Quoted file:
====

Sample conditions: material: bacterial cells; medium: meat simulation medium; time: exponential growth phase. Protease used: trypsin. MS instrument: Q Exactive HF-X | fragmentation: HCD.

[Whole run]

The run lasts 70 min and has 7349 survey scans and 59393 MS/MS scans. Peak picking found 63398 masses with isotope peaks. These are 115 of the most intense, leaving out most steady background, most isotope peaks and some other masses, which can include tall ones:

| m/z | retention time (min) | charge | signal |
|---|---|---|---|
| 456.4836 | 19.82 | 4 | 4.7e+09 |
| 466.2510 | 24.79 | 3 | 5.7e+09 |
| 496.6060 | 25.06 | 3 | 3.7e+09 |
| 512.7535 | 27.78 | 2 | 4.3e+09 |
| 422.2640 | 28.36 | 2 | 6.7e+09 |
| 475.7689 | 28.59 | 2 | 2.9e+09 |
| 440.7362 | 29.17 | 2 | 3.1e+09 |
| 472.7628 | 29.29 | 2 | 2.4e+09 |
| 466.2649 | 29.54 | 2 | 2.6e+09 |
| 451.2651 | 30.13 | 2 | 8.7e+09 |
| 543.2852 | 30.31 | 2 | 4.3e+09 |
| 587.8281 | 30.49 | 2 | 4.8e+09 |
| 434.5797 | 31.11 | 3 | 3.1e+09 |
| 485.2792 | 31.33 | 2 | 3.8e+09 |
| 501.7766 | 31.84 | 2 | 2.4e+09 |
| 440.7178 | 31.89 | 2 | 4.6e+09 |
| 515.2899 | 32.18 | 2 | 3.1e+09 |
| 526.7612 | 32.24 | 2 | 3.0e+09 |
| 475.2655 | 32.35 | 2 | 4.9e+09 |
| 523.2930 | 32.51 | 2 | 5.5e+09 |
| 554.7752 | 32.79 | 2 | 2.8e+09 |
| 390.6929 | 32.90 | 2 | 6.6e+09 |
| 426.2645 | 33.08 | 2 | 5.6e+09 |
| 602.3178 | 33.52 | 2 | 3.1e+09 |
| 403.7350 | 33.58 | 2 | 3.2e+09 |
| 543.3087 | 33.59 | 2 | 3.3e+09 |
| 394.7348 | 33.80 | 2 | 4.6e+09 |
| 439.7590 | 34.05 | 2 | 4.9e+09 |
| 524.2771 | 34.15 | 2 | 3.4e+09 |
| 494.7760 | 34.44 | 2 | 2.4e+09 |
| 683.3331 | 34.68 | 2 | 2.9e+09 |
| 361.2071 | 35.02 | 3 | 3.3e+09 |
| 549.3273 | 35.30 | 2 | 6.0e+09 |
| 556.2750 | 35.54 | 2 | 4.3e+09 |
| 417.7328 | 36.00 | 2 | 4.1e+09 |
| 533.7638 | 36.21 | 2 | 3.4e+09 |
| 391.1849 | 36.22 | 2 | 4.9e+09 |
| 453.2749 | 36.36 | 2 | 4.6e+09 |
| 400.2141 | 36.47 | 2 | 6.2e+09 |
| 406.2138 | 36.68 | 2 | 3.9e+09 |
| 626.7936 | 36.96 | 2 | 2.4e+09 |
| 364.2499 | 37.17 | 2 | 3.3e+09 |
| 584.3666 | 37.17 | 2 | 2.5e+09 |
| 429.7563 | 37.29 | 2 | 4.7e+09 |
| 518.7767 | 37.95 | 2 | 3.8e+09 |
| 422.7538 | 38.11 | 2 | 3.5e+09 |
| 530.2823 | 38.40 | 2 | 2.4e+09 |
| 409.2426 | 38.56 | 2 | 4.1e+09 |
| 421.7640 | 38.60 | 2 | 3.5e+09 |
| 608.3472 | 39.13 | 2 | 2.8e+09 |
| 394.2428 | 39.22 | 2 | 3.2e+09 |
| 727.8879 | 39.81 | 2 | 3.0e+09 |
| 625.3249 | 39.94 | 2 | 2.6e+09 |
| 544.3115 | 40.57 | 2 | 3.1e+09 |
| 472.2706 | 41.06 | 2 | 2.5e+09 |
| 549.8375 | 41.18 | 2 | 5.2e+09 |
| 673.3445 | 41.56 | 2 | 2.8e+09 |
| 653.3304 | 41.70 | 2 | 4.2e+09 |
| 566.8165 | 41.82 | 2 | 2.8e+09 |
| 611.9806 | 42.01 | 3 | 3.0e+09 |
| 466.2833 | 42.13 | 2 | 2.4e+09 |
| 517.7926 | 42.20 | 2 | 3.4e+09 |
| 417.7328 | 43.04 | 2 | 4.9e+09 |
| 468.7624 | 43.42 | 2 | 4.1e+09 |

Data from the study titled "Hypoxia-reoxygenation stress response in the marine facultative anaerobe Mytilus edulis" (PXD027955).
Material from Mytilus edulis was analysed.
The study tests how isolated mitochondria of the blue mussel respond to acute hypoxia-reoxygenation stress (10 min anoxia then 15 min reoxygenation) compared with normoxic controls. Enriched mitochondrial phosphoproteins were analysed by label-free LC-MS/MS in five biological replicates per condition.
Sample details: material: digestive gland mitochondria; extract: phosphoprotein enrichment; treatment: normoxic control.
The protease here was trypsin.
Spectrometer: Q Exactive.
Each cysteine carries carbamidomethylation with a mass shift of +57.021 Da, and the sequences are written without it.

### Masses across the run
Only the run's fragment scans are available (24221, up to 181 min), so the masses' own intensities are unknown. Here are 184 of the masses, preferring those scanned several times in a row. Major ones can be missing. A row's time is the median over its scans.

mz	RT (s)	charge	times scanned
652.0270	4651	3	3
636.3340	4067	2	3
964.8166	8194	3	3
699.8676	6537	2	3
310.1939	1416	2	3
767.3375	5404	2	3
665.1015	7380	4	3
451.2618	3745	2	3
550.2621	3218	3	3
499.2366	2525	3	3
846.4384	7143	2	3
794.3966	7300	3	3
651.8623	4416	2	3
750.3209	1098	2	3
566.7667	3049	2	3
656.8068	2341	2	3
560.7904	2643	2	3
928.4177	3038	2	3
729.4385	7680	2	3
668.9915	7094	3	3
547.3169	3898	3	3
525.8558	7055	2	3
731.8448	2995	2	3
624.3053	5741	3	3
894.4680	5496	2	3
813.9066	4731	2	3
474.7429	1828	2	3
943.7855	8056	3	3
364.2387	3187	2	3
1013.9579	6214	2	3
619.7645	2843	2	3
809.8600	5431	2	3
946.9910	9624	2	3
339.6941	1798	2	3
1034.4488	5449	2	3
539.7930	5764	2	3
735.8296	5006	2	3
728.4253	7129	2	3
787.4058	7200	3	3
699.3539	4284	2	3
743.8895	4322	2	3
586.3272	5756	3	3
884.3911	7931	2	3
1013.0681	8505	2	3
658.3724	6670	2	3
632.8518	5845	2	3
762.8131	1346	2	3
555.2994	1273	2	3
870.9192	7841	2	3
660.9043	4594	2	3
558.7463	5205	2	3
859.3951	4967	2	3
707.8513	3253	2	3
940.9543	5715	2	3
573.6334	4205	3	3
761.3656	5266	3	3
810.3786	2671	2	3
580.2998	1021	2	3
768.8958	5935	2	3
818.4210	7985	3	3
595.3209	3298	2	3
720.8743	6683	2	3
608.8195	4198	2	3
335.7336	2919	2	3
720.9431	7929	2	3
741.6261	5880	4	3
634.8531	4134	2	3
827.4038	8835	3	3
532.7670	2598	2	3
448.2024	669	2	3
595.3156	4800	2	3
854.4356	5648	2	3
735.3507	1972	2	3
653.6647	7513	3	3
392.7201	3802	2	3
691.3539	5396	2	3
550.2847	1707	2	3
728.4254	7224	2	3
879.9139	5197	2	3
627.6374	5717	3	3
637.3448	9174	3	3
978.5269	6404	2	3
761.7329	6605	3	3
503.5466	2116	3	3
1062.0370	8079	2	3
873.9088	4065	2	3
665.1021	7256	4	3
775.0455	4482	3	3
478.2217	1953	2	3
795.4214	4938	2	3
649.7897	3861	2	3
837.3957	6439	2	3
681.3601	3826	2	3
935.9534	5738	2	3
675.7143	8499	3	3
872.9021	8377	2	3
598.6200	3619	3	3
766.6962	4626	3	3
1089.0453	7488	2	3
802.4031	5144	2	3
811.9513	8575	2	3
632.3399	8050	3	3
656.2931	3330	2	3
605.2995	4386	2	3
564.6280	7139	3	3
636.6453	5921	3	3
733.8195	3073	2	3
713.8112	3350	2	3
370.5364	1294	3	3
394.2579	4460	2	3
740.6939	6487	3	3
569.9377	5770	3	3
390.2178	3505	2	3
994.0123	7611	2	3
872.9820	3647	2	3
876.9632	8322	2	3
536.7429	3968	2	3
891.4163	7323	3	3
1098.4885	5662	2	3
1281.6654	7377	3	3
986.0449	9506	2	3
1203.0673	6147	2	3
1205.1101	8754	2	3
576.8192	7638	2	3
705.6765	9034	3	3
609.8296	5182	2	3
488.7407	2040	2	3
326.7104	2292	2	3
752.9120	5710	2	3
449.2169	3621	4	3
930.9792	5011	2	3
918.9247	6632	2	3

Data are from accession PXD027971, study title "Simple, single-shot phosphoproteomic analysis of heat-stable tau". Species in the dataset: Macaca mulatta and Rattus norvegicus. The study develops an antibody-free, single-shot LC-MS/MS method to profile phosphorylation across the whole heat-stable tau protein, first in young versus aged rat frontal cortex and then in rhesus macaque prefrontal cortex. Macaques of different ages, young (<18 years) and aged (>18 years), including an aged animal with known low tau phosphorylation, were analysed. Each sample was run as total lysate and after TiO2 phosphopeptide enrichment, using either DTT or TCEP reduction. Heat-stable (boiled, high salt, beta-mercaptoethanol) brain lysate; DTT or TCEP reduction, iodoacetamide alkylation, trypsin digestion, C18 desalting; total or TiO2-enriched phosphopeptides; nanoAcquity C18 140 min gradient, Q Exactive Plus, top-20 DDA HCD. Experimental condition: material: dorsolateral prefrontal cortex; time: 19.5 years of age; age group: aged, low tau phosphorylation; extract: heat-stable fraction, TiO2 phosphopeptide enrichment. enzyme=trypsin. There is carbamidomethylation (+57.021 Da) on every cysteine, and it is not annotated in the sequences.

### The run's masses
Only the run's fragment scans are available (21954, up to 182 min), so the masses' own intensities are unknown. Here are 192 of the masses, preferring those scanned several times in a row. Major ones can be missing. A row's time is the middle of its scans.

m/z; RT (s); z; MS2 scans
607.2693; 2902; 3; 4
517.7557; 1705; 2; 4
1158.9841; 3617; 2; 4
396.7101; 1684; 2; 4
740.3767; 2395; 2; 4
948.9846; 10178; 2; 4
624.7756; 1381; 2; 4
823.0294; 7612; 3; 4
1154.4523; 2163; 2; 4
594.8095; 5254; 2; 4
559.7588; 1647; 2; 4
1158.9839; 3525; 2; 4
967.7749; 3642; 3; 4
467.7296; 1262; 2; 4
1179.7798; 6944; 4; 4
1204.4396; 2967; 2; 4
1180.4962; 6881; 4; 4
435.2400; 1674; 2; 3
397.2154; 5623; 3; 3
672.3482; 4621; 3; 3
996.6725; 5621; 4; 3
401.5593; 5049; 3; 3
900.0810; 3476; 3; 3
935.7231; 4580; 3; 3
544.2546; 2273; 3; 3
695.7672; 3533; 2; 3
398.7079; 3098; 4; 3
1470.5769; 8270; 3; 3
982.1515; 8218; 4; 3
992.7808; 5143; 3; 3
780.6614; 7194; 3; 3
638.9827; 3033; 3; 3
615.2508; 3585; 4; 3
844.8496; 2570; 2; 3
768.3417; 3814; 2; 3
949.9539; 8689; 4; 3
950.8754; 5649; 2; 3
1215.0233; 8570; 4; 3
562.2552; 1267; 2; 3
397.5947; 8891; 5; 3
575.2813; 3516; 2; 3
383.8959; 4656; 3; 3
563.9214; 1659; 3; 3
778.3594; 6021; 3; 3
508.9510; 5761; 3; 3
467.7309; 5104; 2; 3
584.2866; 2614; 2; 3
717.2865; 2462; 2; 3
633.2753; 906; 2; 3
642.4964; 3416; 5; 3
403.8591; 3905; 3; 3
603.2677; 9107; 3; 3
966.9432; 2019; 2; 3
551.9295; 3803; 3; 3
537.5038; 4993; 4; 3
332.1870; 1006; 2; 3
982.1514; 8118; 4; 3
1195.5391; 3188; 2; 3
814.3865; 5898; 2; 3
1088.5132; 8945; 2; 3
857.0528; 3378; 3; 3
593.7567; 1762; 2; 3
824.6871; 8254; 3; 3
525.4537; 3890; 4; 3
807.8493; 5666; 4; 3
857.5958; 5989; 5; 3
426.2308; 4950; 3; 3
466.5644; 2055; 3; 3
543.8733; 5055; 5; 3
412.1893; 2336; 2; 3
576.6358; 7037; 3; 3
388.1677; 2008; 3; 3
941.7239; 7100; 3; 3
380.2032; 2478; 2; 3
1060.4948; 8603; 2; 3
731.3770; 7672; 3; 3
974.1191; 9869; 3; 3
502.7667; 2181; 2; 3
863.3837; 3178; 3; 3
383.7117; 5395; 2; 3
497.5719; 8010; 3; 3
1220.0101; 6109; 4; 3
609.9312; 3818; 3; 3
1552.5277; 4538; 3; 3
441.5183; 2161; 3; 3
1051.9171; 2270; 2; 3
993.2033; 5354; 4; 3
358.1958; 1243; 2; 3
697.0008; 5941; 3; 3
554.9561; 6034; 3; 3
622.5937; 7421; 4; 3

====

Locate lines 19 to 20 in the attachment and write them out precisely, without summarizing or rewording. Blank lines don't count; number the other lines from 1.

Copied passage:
| 485.2792 | 31.33 | 2 | 3.8e+09 |
| 501.7766 | 31.84 | 2 | 2.4e+09 |